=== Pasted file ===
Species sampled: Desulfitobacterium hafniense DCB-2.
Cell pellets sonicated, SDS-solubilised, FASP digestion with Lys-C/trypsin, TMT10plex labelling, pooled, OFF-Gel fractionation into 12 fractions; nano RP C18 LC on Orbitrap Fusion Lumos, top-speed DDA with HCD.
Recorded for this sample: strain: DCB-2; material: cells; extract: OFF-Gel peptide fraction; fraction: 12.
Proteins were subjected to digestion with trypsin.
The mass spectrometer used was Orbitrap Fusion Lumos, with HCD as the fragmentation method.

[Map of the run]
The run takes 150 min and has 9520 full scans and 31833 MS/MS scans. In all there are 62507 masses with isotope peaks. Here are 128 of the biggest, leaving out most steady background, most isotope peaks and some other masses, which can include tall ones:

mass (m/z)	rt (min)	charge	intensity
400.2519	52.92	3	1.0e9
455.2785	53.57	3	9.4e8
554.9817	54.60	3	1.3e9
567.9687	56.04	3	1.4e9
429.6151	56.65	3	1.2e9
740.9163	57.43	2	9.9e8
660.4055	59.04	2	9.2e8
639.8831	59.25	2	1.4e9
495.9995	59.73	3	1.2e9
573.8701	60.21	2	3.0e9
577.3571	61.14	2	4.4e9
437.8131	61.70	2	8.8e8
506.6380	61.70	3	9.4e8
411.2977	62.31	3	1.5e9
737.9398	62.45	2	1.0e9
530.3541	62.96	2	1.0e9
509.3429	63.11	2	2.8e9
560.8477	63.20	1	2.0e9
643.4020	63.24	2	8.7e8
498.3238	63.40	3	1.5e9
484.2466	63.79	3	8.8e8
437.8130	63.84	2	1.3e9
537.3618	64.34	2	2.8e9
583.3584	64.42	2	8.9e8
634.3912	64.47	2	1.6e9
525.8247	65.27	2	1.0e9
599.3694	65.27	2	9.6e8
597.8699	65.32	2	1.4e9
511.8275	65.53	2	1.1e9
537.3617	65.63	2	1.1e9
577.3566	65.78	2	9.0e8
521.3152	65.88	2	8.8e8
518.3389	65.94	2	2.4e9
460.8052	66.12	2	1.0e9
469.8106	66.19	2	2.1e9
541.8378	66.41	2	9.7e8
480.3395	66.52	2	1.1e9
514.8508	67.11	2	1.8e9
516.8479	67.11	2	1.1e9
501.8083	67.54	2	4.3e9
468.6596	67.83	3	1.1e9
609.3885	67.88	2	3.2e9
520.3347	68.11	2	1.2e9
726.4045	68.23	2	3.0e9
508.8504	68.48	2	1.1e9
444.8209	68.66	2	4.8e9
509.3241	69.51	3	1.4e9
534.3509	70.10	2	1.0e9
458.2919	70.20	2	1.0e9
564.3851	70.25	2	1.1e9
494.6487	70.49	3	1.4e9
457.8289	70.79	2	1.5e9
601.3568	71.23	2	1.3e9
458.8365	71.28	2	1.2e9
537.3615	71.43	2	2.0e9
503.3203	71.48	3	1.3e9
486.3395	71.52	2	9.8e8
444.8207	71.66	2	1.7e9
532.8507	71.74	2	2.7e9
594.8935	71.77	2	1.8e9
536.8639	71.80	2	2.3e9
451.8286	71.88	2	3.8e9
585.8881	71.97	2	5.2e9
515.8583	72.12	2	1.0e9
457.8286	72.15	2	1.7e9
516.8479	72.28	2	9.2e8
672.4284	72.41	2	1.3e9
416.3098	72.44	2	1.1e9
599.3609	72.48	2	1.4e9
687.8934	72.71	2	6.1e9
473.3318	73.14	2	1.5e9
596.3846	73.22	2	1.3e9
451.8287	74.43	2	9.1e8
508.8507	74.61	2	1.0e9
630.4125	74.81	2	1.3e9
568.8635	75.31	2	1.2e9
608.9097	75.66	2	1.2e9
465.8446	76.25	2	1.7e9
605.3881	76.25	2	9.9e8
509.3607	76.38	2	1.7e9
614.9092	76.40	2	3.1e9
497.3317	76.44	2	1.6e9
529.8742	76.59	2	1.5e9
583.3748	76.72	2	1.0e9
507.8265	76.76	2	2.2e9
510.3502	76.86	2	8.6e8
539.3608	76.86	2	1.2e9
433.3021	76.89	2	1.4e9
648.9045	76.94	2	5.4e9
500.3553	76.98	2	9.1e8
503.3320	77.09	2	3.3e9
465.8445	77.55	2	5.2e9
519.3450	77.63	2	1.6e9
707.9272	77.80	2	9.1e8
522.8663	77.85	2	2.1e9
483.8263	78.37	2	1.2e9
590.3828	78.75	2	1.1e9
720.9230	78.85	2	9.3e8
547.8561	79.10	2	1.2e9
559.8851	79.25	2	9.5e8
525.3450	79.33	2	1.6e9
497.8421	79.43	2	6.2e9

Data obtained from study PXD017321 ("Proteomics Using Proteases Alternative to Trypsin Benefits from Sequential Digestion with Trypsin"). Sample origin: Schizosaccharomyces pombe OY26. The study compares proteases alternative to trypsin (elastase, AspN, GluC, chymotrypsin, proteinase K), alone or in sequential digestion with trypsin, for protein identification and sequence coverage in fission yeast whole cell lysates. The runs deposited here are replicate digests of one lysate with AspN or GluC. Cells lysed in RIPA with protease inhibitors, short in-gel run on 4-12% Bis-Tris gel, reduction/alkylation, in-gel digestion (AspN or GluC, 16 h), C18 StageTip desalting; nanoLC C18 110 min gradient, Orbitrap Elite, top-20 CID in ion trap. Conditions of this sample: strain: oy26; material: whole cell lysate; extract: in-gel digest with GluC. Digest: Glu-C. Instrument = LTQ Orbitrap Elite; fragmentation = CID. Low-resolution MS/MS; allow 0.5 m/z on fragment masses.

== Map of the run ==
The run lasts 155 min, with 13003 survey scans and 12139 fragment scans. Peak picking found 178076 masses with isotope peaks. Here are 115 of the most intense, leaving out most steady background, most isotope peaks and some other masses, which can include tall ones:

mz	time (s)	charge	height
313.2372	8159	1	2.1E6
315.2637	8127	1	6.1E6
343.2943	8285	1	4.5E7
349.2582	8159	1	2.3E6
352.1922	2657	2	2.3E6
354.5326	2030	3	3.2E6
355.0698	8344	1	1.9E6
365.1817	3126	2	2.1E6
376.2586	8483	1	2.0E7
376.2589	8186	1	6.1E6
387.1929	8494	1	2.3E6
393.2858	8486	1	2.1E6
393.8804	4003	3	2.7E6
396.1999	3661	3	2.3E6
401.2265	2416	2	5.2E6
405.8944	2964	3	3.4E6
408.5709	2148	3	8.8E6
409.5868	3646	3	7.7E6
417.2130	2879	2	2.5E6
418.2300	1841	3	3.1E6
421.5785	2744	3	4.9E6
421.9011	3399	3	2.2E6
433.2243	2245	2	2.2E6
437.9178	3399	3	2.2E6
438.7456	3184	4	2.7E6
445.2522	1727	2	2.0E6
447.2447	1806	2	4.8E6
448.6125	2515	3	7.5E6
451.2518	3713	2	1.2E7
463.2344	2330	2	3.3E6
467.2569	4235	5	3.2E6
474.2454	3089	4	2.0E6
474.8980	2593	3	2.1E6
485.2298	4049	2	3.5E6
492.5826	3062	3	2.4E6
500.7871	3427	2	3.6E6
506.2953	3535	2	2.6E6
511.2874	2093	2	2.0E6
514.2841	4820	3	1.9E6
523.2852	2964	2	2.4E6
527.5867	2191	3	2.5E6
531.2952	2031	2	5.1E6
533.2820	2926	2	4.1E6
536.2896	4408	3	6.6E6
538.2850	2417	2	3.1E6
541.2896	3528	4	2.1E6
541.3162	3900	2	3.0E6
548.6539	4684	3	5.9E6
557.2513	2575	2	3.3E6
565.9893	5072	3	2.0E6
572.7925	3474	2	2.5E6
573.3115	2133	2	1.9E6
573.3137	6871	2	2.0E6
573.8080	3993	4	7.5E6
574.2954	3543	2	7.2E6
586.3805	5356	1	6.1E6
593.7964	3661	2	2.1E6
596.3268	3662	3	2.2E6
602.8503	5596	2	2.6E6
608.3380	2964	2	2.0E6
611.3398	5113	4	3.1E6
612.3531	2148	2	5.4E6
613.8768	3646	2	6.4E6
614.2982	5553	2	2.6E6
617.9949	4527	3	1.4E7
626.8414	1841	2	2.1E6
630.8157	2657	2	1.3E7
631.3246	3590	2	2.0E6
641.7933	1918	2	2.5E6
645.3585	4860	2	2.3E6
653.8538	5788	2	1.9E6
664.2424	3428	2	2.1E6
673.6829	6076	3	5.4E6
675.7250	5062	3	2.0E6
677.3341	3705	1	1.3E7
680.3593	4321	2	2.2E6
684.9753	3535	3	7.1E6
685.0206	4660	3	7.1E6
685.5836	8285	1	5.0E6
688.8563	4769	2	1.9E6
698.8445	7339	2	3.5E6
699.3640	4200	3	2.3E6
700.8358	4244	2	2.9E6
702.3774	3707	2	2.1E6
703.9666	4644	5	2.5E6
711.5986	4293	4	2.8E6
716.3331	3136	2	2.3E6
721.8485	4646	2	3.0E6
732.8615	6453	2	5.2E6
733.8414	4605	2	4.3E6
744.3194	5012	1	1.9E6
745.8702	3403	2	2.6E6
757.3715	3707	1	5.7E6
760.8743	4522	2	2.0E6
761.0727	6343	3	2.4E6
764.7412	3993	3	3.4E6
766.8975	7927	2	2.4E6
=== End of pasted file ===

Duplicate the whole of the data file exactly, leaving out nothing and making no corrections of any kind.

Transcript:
Species sampled: Desulfitobacterium hafniense DCB-2.
Cell pellets sonicated, SDS-solubilised, FASP digestion with Lys-C/trypsin, TMT10plex labelling, pooled, OFF-Gel fractionation into 12 fractions; nano RP C18 LC on Orbitrap Fusion Lumos, top-speed DDA with HCD.
Recorded for this sample: strain: DCB-2; material: cells; extract: OFF-Gel peptide fraction; fraction: 12.
Proteins were subjected to digestion with trypsin.
The mass spectrometer used was Orbitrap Fusion Lumos, with HCD as the fragmentation method.

[Map of the run]
The run takes 150 min and has 9520 full scans and 31833 MS/MS scans. In all there are 62507 masses with isotope peaks. Here are 128 of the biggest, leaving out most steady background, most isotope peaks and some other masses, which can include tall ones:

mass (m/z)	rt (min)	charge	intensity
400.2519	52.92	3	1.0e9
455.2785	53.57	3	9.4e8
554.9817	54.60	3	1.3e9
567.9687	56.04	3	1.4e9
429.6151	56.65	3	1.2e9
740.9163	57.43	2	9.9e8
660.4055	59.04	2	9.2e8
639.8831	59.25	2	1.4e9
495.9995	59.73	3	1.2e9
573.8701	60.21	2	3.0e9
577.3571	61.14	2	4.4e9
437.8131	61.70	2	8.8e8
506.6380	61.70	3	9.4e8
411.2977	62.31	3	1.5e9
737.9398	62.45	2	1.0e9
530.3541	62.96	2	1.0e9
509.3429	63.11	2	2.8e9
560.8477	63.20	1	2.0e9
643.4020	63.24	2	8.7e8
498.3238	63.40	3	1.5e9
484.2466	63.79	3	8.8e8
437.8130	63.84	2	1.3e9
537.3618	64.34	2	2.8e9
583.3584	64.42	2	8.9e8
634.3912	64.47	2	1.6e9
525.8247	65.27	2	1.0e9
599.3694	65.27	2	9.6e8
597.8699	65.32	2	1.4e9
511.8275	65.53	2	1.1e9
537.3617	65.63	2	1.1e9
577.3566	65.78	2	9.0e8
521.3152	65.88	2	8.8e8
518.3389	65.94	2	2.4e9
460.8052	66.12	2	1.0e9
469.8106	66.19	2	2.1e9
541.8378	66.41	2	9.7e8
480.3395	66.52	2	1.1e9
514.8508	67.11	2	1.8e9
516.8479	67.11	2	1.1e9
501.8083	67.54	2	4.3e9
468.6596	67.83	3	1.1e9
609.3885	67.88	2	3.2e9
520.3347	68.11	2	1.2e9
726.4045	68.23	2	3.0e9
508.8504	68.48	2	1.1e9
444.8209	68.66	2	4.8e9
509.3241	69.51	3	1.4e9
534.3509	70.10	2	1.0e9
458.2919	70.20	2	1.0e9
564.3851	70.25	2	1.1e9
494.6487	70.49	3	1.4e9
457.8289	70.79	2	1.5e9
601.3568	71.23	2	1.3e9
458.8365	71.28	2	1.2e9
537.3615	71.43	2	2.0e9
503.3203	71.48	3	1.3e9
486.3395	71.52	2	9.8e8
444.8207	71.66	2	1.7e9
532.8507	71.74	2	2.7e9
594.8935	71.77	2	1.8e9
536.8639	71.80	2	2.3e9
451.8286	71.88	2	3.8e9
585.8881	71.97	2	5.2e9
515.8583	72.12	2	1.0e9
457.8286	72.15	2	1.7e9
516.8479	72.28	2	9.2e8
672.4284	72.41	2	1.3e9
416.3098	72.44	2	1.1e9
599.3609	72.48	2	1.4e9
687.8934	72.71	2	6.1e9
473.3318	73.14	2	1.5e9
596.3846	73.22	2	1.3e9
451.8287	74.43	2	9.1e8
508.8507	74.61	2	1.0e9
630.4125	74.81	2	1.3e9
568.8635	75.31	2	1.2e9
608.9097	75.66	2	1.2e9
465.8446	76.25	2	1.7e9
605.3881	76.25	2	9.9e8
509.3607	76.38	2	1.7e9
614.9092	76.40	2	3.1e9
497.3317	76.44	2	1.6e9
529.8742	76.59	2	1.5e9
583.3748	76.72	2	1.0e9
507.8265	76.76	2	2.2e9
510.3502	76.86	2	8.6e8
539.3608	76.86	2	1.2e9
433.3021	76.89	2	1.4e9
648.9045	76.94	2	5.4e9
500.3553	76.98	2	9.1e8
503.3320	77.09	2	3.3e9
465.8445	77.55	2	5.2e9
519.3450	77.63	2	1.6e9
707.9272	77.80	2	9.1e8
522.8663	77.85	2	2.1e9
483.8263	78.37	2	1.2e9
590.3828	78.75	2	1.1e9
720.9230	78.85	2	9.3e8
547.8561	79.10	2	1.2e9
559.8851	79.25	2	9.5e8
525.3450	79.33	2	1.6e9
497.8421	79.43	2	6.2e9

Data obtained from study PXD017321 ("Proteomics Using Proteases Alternative to Trypsin Benefits from Sequential Digestion with Trypsin"). Sample origin: Schizosaccharomyces pombe OY26. The study compares proteases alternative to trypsin (elastase, AspN, GluC, chymotrypsin, proteinase K), alone or in sequential digestion with trypsin, for protein identification and sequence coverage in fission yeast whole cell lysates. The runs deposited here are replicate digests of one lysate with AspN or GluC. Cells lysed in RIPA with protease inhibitors, short in-gel run on 4-12% Bis-Tris gel, reduction/alkylation, in-gel digestion (AspN or GluC, 16 h), C18 StageTip desalting; nanoLC C18 110 min gradient, Orbitrap Elite, top-20 CID in ion trap. Conditions of this sample: strain: oy26; material: whole cell lysate; extract: in-gel digest with GluC. Digest: Glu-C. Instrument = LTQ Orbitrap Elite; fragmentation = CID. Low-resolution MS/MS; allow 0.5 m/z on fragment masses.

== Map of the run ==
The run lasts 155 min, with 13003 survey scans and 12139 fragment scans. Peak picking found 178076 masses with isotope peaks. Here are 115 of the most intense, leaving out most steady background, most isotope peaks and some other masses, which can include tall ones:

mz	time (s)	charge	height
313.2372	8159	1	2.1E6
315.2637	8127	1	6.1E6
343.2943	8285	1	4.5E7
349.2582	8159	1	2.3E6
352.1922	2657	2	2.3E6
354.5326	2030	3	3.2E6
355.0698	8344	1	1.9E6
365.1817	3126	2	2.1E6
376.2586	8483	1	2.0E7
376.2589	8186	1	6.1E6
387.1929	8494	1	2.3E6
393.2858	8486	1	2.1E6
393.8804	4003	3	2.7E6
396.1999	3661	3	2.3E6
401.2265	2416	2	5.2E6
405.8944	2964	3	3.4E6
408.5709	2148	3	8.8E6
409.5868	3646	3	7.7E6
417.2130	2879	2	2.5E6
418.2300	1841	3	3.1E6
421.5785	2744	3	4.9E6
421.9011	3399	3	2.2E6
433.2243	2245	2	2.2E6
437.9178	3399	3	2.2E6
438.7456	3184	4	2.7E6
445.2522	1727	2	2.0E6
447.2447	1806	2	4.8E6
448.6125	2515	3	7.5E6
451.2518	3713	2	1.2E7
463.2344	2330	2	3.3E6
467.2569	4235	5	3.2E6
474.2454	3089	4	2.0E6
474.8980	2593	3	2.1E6
485.2298	4049	2	3.5E6
492.5826	3062	3	2.4E6
500.7871	3427	2	3.6E6
506.2953	3535	2	2.6E6
511.2874	2093	2	2.0E6
514.2841	4820	3	1.9E6
523.2852	2964	2	2.4E6
527.5867	2191	3	2.5E6
531.2952	2031	2	5.1E6
533.2820	2926	2	4.1E6
536.2896	4408	3	6.6E6
538.2850	2417	2	3.1E6
541.2896	3528	4	2.1E6
541.3162	3900	2	3.0E6
548.6539	4684	3	5.9E6
557.2513	2575	2	3.3E6
565.9893	5072	3	2.0E6
572.7925	3474	2	2.5E6
573.3115	2133	2	1.9E6
573.3137	6871	2	2.0E6
573.8080	3993	4	7.5E6
574.2954	3543	2	7.2E6
586.3805	5356	1	6.1E6
593.7964	3661	2	2.1E6
596.3268	3662	3	2.2E6
602.8503	5596	2	2.6E6
608.3380	2964	2	2.0E6
611.3398	5113	4	3.1E6
612.3531	2148	2	5.4E6
613.8768	3646	2	6.4E6
614.2982	5553	2	2.6E6
617.9949	4527	3	1.4E7
626.8414	1841	2	2.1E6
630.8157	2657	2	1.3E7
631.3246	3590	2	2.0E6
641.7933	1918	2	2.5E6
645.3585	4860	2	2.3E6
653.8538	5788	2	1.9E6
664.2424	3428	2	2.1E6
673.6829	6076	3	5.4E6
675.7250	5062	3	2.0E6
677.3341	3705	1	1.3E7
680.3593	4321	2	2.2E6
684.9753	3535	3	7.1E6
685.0206	4660	3	7.1E6
685.5836	8285	1	5.0E6
688.8563	4769	2	1.9E6
698.8445	7339	2	3.5E6
699.3640	4200	3	2.3E6
700.8358	4244	2	2.9E6
702.3774	3707	2	2.1E6
703.9666	4644	5	2.5E6
711.5986	4293	4	2.8E6
716.3331	3136	2	2.3E6
721.8485	4646	2	3.0E6
732.8615	6453	2	5.2E6
733.8414	4605	2	4.3E6
744.3194	5012	1	1.9E6
745.8702	3403	2	2.6E6
757.3715	3707	1	5.7E6
760.8743	4522	2	2.0E6
761.0727	6343	3	2.4E6
764.7412	3993	3	3.4E6
766.8975	7927	2	2.4E6